Wednesday, December 12, 2012

Representation of recordings through Annotation

Our practice of Oral History content management, which we often refer to as digital indexing, began by questioning the assumption that recordings must be transcribed word for word before they can be used.  In the database-driven environments we work in, summary annotations are much preferred to full transcription. The work of the annotator is at the heart of digital indexing and we continue to reiterate that full transcription is always an option if the need is there and time and resources allow. Here are some random musings about annotation...

  • Annotation is about representing what is on a recording in a text format.  In this sense, it is no different than a transcription.
  • An annotation needs to describe passages of audio adequately enough to lead a user to that passage. Defining the users well may be as important or more important than the specificity with which the annotation represents the passage.
  • An annotation can be enhanced by using strategic vocabulary words within the prose of the annotation. Thus full text searches will get hits on that digital object (passage of audio or video). 
  • All annotations are subjective, and that is totally okay. It is all part of recognizing, defining, and composing toward an audience of users. Our subjectivity saves them time.

Tuesday, December 4, 2012

Multi-Dimensional Indexing: A Dynamic Process

Traditional cataloging and indexing might typically be bounded in scope--like in the case of a collection catalogue or an index is developed for a particular book.  But oral history collections and other digital collections are often associated with active projects that are growing over time. If the indexing process is strongly content-informed, and the content is changing dynamically over time, then the indexing process must not only be an iterative one, but a dynamic one as well.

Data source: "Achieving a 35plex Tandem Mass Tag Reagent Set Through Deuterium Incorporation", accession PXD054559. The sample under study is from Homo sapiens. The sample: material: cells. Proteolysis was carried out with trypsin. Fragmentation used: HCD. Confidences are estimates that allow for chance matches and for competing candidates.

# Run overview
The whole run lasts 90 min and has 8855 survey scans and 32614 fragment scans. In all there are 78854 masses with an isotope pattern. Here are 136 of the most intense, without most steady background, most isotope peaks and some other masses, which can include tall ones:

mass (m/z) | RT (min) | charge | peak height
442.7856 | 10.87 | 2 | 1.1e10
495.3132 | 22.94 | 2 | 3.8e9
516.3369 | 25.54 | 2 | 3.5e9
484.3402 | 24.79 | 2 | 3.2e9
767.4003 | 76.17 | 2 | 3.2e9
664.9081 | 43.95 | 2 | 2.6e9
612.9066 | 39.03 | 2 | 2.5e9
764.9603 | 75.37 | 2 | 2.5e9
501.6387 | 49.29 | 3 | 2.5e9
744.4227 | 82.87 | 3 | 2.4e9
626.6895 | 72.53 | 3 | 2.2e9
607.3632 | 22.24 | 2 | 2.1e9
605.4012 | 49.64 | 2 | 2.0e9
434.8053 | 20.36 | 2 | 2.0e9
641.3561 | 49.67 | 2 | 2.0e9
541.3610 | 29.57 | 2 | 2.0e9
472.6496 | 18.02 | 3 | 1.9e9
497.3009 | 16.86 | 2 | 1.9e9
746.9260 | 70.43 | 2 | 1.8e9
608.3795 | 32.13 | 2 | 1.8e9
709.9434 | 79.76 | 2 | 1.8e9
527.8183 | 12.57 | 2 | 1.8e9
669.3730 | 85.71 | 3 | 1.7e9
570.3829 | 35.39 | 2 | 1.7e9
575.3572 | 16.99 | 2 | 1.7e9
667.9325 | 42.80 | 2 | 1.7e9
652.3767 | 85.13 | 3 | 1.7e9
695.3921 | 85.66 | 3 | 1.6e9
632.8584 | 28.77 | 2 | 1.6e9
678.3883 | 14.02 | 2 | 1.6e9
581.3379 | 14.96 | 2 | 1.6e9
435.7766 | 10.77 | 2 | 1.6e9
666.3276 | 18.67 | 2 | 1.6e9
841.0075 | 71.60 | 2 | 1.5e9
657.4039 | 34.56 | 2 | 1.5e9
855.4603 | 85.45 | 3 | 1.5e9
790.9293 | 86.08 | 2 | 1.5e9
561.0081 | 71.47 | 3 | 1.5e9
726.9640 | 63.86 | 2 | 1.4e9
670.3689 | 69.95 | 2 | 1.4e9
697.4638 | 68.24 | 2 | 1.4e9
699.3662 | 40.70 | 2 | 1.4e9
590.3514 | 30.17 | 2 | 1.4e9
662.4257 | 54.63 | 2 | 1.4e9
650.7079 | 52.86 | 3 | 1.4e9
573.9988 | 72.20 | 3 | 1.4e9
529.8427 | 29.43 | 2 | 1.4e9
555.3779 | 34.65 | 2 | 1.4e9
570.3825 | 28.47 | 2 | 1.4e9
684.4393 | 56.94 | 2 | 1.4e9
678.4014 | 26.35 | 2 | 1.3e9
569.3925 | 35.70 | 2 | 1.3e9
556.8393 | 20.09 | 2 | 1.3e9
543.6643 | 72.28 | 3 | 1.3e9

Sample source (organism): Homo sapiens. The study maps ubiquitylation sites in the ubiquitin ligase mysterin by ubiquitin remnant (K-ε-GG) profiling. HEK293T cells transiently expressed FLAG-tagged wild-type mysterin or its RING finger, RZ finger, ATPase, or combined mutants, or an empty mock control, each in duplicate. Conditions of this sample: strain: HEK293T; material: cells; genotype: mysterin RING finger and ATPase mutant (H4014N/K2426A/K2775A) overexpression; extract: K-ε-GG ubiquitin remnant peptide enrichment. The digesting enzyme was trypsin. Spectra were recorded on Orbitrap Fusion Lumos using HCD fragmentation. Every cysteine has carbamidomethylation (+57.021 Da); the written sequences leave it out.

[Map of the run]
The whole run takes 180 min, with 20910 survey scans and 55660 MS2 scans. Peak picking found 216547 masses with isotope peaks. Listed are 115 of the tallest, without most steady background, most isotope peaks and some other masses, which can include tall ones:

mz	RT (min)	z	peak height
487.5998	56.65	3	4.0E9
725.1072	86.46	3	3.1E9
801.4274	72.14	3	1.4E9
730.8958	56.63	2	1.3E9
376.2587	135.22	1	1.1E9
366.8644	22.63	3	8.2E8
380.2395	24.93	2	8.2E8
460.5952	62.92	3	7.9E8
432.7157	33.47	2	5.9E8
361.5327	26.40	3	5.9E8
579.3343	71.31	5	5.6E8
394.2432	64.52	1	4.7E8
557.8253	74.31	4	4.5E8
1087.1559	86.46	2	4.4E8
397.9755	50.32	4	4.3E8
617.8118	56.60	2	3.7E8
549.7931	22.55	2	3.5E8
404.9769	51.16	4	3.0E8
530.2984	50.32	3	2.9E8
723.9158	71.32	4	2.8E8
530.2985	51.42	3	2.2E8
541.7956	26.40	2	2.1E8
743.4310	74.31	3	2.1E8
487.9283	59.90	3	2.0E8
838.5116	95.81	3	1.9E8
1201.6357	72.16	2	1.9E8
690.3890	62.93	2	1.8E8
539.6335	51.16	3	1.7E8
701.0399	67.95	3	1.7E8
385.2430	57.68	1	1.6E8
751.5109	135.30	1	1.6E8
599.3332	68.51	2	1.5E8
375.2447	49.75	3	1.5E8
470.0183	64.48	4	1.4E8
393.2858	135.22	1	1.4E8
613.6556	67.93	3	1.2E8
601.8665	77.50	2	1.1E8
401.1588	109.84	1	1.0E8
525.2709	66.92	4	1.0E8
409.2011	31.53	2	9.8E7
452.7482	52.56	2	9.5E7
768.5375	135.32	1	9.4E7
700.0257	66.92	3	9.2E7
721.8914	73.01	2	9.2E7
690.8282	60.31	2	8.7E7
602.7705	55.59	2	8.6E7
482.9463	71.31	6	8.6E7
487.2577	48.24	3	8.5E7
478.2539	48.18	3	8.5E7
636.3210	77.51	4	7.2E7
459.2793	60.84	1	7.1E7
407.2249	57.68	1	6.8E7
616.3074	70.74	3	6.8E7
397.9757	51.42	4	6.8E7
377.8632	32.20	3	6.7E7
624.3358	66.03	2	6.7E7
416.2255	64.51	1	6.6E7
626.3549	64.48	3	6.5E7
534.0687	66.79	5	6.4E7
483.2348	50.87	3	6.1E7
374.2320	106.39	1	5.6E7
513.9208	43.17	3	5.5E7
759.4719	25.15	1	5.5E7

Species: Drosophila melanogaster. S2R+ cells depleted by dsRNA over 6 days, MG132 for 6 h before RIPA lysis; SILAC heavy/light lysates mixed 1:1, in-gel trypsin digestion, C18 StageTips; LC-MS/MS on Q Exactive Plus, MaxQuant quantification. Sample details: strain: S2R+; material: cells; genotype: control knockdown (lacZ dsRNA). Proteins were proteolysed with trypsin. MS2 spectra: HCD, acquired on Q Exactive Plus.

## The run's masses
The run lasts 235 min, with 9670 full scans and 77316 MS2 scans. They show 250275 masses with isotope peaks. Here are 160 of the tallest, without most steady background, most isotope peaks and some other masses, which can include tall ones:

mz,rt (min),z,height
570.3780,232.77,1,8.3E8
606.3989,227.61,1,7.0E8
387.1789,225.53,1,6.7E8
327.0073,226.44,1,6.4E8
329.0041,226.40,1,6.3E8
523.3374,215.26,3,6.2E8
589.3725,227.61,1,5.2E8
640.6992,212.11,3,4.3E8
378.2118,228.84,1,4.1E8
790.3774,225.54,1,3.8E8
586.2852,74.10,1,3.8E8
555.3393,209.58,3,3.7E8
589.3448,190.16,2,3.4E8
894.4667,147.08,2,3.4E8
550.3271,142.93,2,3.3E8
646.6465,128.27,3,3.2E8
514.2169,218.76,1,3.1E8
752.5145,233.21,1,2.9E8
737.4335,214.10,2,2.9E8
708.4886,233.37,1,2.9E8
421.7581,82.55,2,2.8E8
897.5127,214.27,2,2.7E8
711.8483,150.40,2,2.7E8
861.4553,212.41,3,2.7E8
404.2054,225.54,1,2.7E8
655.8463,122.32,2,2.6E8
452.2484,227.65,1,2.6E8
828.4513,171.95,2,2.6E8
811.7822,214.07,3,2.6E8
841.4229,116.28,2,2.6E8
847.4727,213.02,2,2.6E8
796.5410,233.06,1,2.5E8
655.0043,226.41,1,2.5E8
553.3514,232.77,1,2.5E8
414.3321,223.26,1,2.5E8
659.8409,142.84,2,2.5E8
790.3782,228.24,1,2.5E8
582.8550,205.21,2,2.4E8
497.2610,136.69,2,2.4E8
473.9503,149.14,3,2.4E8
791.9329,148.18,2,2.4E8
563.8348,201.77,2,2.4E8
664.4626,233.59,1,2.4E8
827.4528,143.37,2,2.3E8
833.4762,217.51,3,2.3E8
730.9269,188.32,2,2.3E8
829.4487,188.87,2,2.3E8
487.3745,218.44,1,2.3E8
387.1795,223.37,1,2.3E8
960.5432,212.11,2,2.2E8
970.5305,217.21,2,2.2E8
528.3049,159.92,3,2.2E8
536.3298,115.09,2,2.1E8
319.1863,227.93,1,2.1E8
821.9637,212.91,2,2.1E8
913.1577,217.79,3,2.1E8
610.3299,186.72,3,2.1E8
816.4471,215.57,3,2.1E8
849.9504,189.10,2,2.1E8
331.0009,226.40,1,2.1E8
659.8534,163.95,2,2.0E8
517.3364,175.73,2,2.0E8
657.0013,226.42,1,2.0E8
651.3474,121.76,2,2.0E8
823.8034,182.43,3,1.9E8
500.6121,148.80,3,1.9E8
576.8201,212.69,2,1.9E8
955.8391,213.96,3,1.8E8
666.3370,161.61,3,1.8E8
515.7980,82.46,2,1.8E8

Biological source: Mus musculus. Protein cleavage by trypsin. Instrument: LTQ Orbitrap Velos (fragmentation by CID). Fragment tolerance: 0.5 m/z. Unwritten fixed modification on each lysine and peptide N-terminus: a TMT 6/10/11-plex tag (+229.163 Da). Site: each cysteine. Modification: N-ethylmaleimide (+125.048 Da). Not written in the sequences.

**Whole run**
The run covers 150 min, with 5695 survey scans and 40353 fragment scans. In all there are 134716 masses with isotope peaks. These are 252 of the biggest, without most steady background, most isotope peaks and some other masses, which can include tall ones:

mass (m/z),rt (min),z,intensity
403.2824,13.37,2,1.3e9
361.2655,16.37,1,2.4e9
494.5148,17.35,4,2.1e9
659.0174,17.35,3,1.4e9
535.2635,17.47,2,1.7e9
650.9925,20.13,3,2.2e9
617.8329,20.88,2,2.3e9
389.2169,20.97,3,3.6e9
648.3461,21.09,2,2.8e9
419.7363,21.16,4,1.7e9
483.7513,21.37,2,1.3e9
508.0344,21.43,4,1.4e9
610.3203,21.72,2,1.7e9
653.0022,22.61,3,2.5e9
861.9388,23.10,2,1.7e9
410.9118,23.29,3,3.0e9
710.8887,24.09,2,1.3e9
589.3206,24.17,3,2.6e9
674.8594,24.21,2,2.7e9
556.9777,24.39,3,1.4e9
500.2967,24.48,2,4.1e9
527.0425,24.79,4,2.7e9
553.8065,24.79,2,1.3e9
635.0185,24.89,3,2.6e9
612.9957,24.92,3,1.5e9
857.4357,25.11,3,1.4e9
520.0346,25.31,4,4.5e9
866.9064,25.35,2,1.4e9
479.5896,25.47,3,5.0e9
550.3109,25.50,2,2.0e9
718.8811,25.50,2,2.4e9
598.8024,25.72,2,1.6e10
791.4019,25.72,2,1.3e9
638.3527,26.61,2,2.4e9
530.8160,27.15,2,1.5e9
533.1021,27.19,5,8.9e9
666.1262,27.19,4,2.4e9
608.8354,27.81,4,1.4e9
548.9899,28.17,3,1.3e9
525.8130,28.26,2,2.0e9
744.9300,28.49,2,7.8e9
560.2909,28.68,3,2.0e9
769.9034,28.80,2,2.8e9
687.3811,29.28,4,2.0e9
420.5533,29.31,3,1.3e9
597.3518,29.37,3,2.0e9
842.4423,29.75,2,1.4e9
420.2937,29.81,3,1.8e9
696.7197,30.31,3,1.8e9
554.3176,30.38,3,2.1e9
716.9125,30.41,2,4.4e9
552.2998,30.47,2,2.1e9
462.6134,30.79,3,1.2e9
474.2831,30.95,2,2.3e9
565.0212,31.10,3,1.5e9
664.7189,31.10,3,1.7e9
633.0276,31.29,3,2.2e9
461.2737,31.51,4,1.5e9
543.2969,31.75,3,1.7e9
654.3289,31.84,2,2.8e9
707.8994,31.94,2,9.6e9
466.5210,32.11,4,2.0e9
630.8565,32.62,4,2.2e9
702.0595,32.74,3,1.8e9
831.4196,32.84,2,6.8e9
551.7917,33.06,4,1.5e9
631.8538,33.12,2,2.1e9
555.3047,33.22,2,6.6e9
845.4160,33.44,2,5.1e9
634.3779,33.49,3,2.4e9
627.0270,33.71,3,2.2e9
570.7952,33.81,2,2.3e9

What does this mean for our controlled vocabulary development process? In order to begin to capture the breadth and diversity of a collection via an index, the more content used to contribute to its development, the better. But how much of the content should inform the index, and when? Is it okay not to reevaluate the earliest indexed material and code it up with the evolving framework?

Wednesday, November 28, 2012

Multi-Dimensional Indexing: An Iterative Process

Developing and refining a catalogue or index is an iterative process that includes cycles of brainstorming, organizing, arranging, testing, reorganizing, editing, and publication. Iterative means we expect to go back and adjust work done earlier in the process, informed by things we learn later in the process. This may seem inefficient if we are comparing to other types of work. But indexing is more like writing or music composition, where the goal is quality content and the product comes as a result of a number of drafts. Although some brilliant artists create and compose well spontaneously, others require multiple revisions of initial drafts. In indexing, we behave more like the latter artists, revising significantly our first attempts based on an evolving conception of what's important or feedback from an audience.

Thursday, October 25, 2012

Digital Humanities Discussion

In November I'll be attending the American Studies conference in San Juan and will be on a panel talking about Digital Humanities in graduate education. Although our primary identity at Randforce is more in Digital Indexing than digital humanities, we've worked with people like Mark Tebeau at Cleveland State and folks at the Center for History and New Media at George Mason University--who run THATcamp and have developed Omeka--and generally have a lot to say about this diverse and emerging field. As part of the ramp-up to the conference I've been invited/encouraged to post and comment on this blog:

Digital Dimensions of Grad Ed in Am Studies